A reasonable distance from the support or resistance would be a very good idea. You can employ the use of Fibonacci Retracement tool to assist in measuring your stop loss.

Another important point is to set your Stop Loss at a level where your trade is no longer valid. Generally, the entries for many traders are based on pullbacks, breakouts and chart patterns.  When trading a pullback, the general rule is for your stop loss to be above previous high or below previous low. 

Likewise, breakouts, the general rule is for your stop loss to be below or above the consolidation. 

If your entries are based on chart patterns, then the stop loss should be placed where the chart pattern is no longer valid.  

Let’s look at this breakout trade for example.

Notice that there is a bearish engulfing candle that has swept previous highs. 

Do you see how the stop loss has been set above the range?  

Yes! That’s a typical example of how to set your stop loss. 

Regardless of how large your stop loss is, what matters the most is your position size. And you must understand risk management before you start trading.

Now, What strategy can you adopt to avoid stop hunting? 

In this section, I would be divulging a strategy that can effectively help you avoid being the target of a stop hunt. 

Here is what you should do –

• When price is approaching a major support or resistance level, the best thing to do is to wait for a convincing reaction on what price is likely to do

• Let price trade above previous highs or lows

• Wait for a rejection candles or engulfing candle

• And then take your position accordingly.

Frequently Asked Questions (FAQs)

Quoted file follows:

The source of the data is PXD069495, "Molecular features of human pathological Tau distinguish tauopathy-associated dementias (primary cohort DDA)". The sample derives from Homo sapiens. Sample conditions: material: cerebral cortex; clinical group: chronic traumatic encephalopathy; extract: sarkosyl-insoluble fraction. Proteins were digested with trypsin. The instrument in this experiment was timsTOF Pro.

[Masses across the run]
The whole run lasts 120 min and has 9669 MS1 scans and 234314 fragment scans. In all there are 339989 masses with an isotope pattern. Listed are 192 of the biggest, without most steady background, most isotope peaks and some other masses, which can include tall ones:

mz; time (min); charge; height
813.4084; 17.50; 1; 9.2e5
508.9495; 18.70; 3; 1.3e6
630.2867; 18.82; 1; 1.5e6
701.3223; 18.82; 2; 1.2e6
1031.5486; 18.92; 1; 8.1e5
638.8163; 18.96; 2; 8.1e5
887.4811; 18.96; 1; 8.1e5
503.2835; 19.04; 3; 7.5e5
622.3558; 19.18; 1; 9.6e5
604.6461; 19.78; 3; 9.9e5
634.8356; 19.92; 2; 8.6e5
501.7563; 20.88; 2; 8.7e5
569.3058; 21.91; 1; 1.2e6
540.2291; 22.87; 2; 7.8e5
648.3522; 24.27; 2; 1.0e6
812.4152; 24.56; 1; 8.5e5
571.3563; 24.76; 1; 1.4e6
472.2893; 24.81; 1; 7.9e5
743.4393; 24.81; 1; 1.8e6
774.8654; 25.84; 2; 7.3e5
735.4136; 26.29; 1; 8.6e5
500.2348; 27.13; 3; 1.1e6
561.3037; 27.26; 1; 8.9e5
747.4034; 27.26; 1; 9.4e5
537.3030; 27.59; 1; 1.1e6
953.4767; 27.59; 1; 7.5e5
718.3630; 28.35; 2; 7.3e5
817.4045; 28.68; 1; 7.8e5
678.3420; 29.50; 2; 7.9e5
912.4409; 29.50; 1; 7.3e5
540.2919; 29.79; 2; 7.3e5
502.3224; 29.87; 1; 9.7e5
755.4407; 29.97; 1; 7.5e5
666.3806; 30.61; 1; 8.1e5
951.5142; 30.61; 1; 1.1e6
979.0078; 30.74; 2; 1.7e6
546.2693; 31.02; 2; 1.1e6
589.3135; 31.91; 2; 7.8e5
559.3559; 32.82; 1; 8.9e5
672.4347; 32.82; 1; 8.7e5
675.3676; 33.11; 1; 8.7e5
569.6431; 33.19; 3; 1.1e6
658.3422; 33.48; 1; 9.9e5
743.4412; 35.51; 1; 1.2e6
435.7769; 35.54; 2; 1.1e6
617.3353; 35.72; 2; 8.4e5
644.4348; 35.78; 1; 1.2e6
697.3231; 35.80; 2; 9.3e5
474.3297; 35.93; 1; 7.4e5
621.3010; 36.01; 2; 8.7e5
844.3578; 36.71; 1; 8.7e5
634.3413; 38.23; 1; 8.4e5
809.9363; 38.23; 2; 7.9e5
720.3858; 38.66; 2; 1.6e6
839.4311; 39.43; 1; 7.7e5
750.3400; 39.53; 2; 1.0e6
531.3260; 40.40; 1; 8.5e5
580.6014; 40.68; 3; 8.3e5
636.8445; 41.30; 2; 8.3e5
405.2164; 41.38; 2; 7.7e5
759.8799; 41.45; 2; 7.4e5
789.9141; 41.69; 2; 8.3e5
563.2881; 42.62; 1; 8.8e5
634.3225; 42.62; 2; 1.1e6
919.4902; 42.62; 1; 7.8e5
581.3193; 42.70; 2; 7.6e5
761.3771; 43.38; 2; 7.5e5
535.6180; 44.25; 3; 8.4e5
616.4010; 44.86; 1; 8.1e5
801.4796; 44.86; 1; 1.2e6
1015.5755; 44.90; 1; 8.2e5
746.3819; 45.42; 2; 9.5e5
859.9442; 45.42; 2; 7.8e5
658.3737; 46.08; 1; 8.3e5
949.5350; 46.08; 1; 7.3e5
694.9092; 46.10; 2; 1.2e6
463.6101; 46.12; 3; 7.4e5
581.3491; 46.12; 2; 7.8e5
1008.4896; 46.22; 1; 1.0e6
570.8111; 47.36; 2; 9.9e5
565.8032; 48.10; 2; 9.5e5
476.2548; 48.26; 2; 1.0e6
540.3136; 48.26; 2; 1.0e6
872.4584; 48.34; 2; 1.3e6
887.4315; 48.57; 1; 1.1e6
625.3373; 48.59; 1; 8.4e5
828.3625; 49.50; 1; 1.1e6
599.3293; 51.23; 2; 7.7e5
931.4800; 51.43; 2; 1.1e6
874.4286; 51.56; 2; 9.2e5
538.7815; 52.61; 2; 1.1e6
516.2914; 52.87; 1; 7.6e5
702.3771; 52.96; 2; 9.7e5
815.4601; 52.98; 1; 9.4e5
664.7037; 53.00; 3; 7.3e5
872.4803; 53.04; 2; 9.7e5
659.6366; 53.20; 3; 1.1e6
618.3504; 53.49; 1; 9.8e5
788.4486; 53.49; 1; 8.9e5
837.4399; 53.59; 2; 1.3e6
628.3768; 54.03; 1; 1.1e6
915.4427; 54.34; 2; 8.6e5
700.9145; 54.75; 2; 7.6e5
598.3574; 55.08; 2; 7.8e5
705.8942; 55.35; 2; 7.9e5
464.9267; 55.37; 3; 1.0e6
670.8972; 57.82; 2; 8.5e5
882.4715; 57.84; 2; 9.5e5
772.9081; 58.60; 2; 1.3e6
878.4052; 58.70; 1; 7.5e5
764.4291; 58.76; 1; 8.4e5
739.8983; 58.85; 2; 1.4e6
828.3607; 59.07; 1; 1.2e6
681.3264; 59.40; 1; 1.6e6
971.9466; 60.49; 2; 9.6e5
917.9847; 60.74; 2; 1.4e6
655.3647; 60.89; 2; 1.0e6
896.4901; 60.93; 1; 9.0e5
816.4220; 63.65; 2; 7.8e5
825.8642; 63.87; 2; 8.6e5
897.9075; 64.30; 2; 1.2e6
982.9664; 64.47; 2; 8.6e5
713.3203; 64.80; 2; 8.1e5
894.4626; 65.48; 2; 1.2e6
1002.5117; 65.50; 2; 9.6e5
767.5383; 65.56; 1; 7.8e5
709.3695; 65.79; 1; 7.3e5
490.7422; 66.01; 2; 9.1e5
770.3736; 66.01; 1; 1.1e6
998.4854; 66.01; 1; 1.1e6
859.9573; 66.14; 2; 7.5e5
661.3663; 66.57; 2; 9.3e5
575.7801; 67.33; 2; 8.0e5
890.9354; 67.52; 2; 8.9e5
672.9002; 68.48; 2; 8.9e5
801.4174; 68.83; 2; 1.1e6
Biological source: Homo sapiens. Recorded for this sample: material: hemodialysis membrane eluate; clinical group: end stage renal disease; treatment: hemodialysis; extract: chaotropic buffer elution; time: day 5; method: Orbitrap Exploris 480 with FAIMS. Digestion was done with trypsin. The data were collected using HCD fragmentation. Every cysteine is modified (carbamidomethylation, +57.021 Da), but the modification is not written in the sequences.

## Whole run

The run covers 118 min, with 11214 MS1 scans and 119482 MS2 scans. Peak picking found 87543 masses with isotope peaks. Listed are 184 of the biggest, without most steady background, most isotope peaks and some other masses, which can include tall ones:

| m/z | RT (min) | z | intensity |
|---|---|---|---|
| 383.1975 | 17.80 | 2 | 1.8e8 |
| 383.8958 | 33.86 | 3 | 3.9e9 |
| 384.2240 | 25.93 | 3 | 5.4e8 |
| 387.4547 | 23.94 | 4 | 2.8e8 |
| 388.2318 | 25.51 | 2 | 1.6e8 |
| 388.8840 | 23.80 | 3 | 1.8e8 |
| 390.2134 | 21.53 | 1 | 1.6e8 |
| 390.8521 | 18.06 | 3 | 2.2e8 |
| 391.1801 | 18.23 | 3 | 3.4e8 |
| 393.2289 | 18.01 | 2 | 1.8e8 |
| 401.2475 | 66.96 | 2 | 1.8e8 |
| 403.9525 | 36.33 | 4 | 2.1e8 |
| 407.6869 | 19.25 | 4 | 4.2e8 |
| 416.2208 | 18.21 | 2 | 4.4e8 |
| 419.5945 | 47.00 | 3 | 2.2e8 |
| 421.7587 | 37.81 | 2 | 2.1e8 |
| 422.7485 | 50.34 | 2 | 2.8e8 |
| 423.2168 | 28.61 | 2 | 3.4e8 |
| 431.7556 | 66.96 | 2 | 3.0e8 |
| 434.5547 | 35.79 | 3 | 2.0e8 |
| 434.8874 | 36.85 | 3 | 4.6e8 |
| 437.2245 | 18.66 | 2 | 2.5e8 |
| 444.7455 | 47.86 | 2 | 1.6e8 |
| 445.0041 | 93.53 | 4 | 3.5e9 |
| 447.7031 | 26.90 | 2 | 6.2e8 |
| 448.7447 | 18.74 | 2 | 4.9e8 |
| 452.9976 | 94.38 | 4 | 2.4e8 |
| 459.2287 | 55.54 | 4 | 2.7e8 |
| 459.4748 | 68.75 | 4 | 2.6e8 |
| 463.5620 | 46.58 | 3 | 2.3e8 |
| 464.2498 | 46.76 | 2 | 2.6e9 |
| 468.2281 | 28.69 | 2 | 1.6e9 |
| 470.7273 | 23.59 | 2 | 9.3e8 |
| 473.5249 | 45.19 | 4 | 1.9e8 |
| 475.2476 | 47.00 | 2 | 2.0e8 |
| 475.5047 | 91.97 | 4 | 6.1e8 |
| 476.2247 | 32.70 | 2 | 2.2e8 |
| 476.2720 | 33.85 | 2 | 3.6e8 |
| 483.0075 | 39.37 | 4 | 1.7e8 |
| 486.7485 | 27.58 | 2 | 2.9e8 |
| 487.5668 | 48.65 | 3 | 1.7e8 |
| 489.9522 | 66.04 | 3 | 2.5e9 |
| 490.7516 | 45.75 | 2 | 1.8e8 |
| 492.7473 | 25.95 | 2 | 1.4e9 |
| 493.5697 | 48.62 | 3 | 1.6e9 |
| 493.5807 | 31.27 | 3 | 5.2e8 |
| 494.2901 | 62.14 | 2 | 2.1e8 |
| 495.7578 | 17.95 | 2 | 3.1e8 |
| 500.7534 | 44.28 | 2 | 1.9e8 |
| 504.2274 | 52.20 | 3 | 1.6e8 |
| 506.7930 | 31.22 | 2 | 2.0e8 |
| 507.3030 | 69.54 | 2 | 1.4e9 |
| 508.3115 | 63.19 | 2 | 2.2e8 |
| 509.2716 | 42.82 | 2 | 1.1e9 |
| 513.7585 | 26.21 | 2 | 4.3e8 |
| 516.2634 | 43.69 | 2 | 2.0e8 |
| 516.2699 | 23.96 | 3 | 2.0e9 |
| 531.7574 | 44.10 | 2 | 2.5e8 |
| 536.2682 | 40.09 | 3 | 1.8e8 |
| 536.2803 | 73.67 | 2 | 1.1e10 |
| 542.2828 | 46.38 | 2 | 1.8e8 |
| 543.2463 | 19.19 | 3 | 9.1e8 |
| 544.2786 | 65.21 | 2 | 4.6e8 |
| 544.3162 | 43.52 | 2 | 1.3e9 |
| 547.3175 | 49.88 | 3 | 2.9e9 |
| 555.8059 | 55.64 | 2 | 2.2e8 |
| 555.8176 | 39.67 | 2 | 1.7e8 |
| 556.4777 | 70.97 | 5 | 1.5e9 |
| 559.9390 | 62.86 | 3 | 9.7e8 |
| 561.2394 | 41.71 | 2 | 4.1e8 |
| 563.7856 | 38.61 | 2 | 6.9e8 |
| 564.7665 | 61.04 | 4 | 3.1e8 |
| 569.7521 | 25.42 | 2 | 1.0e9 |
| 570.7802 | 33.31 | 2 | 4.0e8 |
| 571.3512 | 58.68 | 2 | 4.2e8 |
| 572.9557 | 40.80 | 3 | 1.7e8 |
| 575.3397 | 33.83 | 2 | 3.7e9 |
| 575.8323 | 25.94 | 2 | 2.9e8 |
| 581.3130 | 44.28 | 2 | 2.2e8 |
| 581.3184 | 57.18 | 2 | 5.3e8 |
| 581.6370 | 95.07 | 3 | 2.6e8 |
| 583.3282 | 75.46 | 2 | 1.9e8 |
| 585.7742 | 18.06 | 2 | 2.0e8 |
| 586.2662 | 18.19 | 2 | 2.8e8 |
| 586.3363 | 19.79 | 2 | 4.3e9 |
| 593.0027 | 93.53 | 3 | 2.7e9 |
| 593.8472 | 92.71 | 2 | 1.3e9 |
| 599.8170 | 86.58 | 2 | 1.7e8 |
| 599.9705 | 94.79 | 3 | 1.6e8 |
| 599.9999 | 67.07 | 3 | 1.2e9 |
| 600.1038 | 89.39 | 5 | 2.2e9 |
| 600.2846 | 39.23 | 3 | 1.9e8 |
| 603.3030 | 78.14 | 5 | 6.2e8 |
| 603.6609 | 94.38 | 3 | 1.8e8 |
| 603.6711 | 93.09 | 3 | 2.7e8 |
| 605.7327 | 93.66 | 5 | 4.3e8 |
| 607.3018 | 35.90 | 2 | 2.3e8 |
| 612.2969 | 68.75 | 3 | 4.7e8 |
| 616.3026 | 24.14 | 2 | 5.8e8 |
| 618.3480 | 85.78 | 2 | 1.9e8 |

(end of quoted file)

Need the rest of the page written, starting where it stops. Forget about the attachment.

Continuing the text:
1. If I use a small position size to cover my stops, wouldn’t my profit also be small? 

Obviously, your profit would be small. However, the bright side to this is that your stop loss would be covered. 

You have to understand that protecting your capital should be one of your major priorities, as that would be better than having unnecessary losses due to improper risk management.

2. What if I don’t set stop loss, would I fall victim of market manipulation?

Looking at this from a logical perspective, you won’t fall victim to market manipulation if you don’t set a stop loss. But guess what?  You may fall victim of losing your whole trading account.  Because the market might just totally reverse and never return.

3. What type of Trader is more likely to fall into the bait of Market Manipulation or Stop Hunt? 

Most of the market manipulation has negative effects on short-term traders. They are more susceptible to fake news, pump or dump and so on.  So, traders such as scalpers and intraday traders.

4. Do long term Traders suffer from market manipulation also? 

Yes of course they do!  But they are less prone to the majority of market manipulation. Most times, they do not fall victim to this trap.

5. Does market manipulation occur in all timeframes? 

Yes! Market manipulation can occur in any timeframe.  But the higher the timeframe, the less exposed you are to manipulation. And also, the better your trading decisions will be when you are trading on the higher timeframes.

This guest post was written by Dapo Willis. Dapo is a financial trader and coach specializing in the forex market.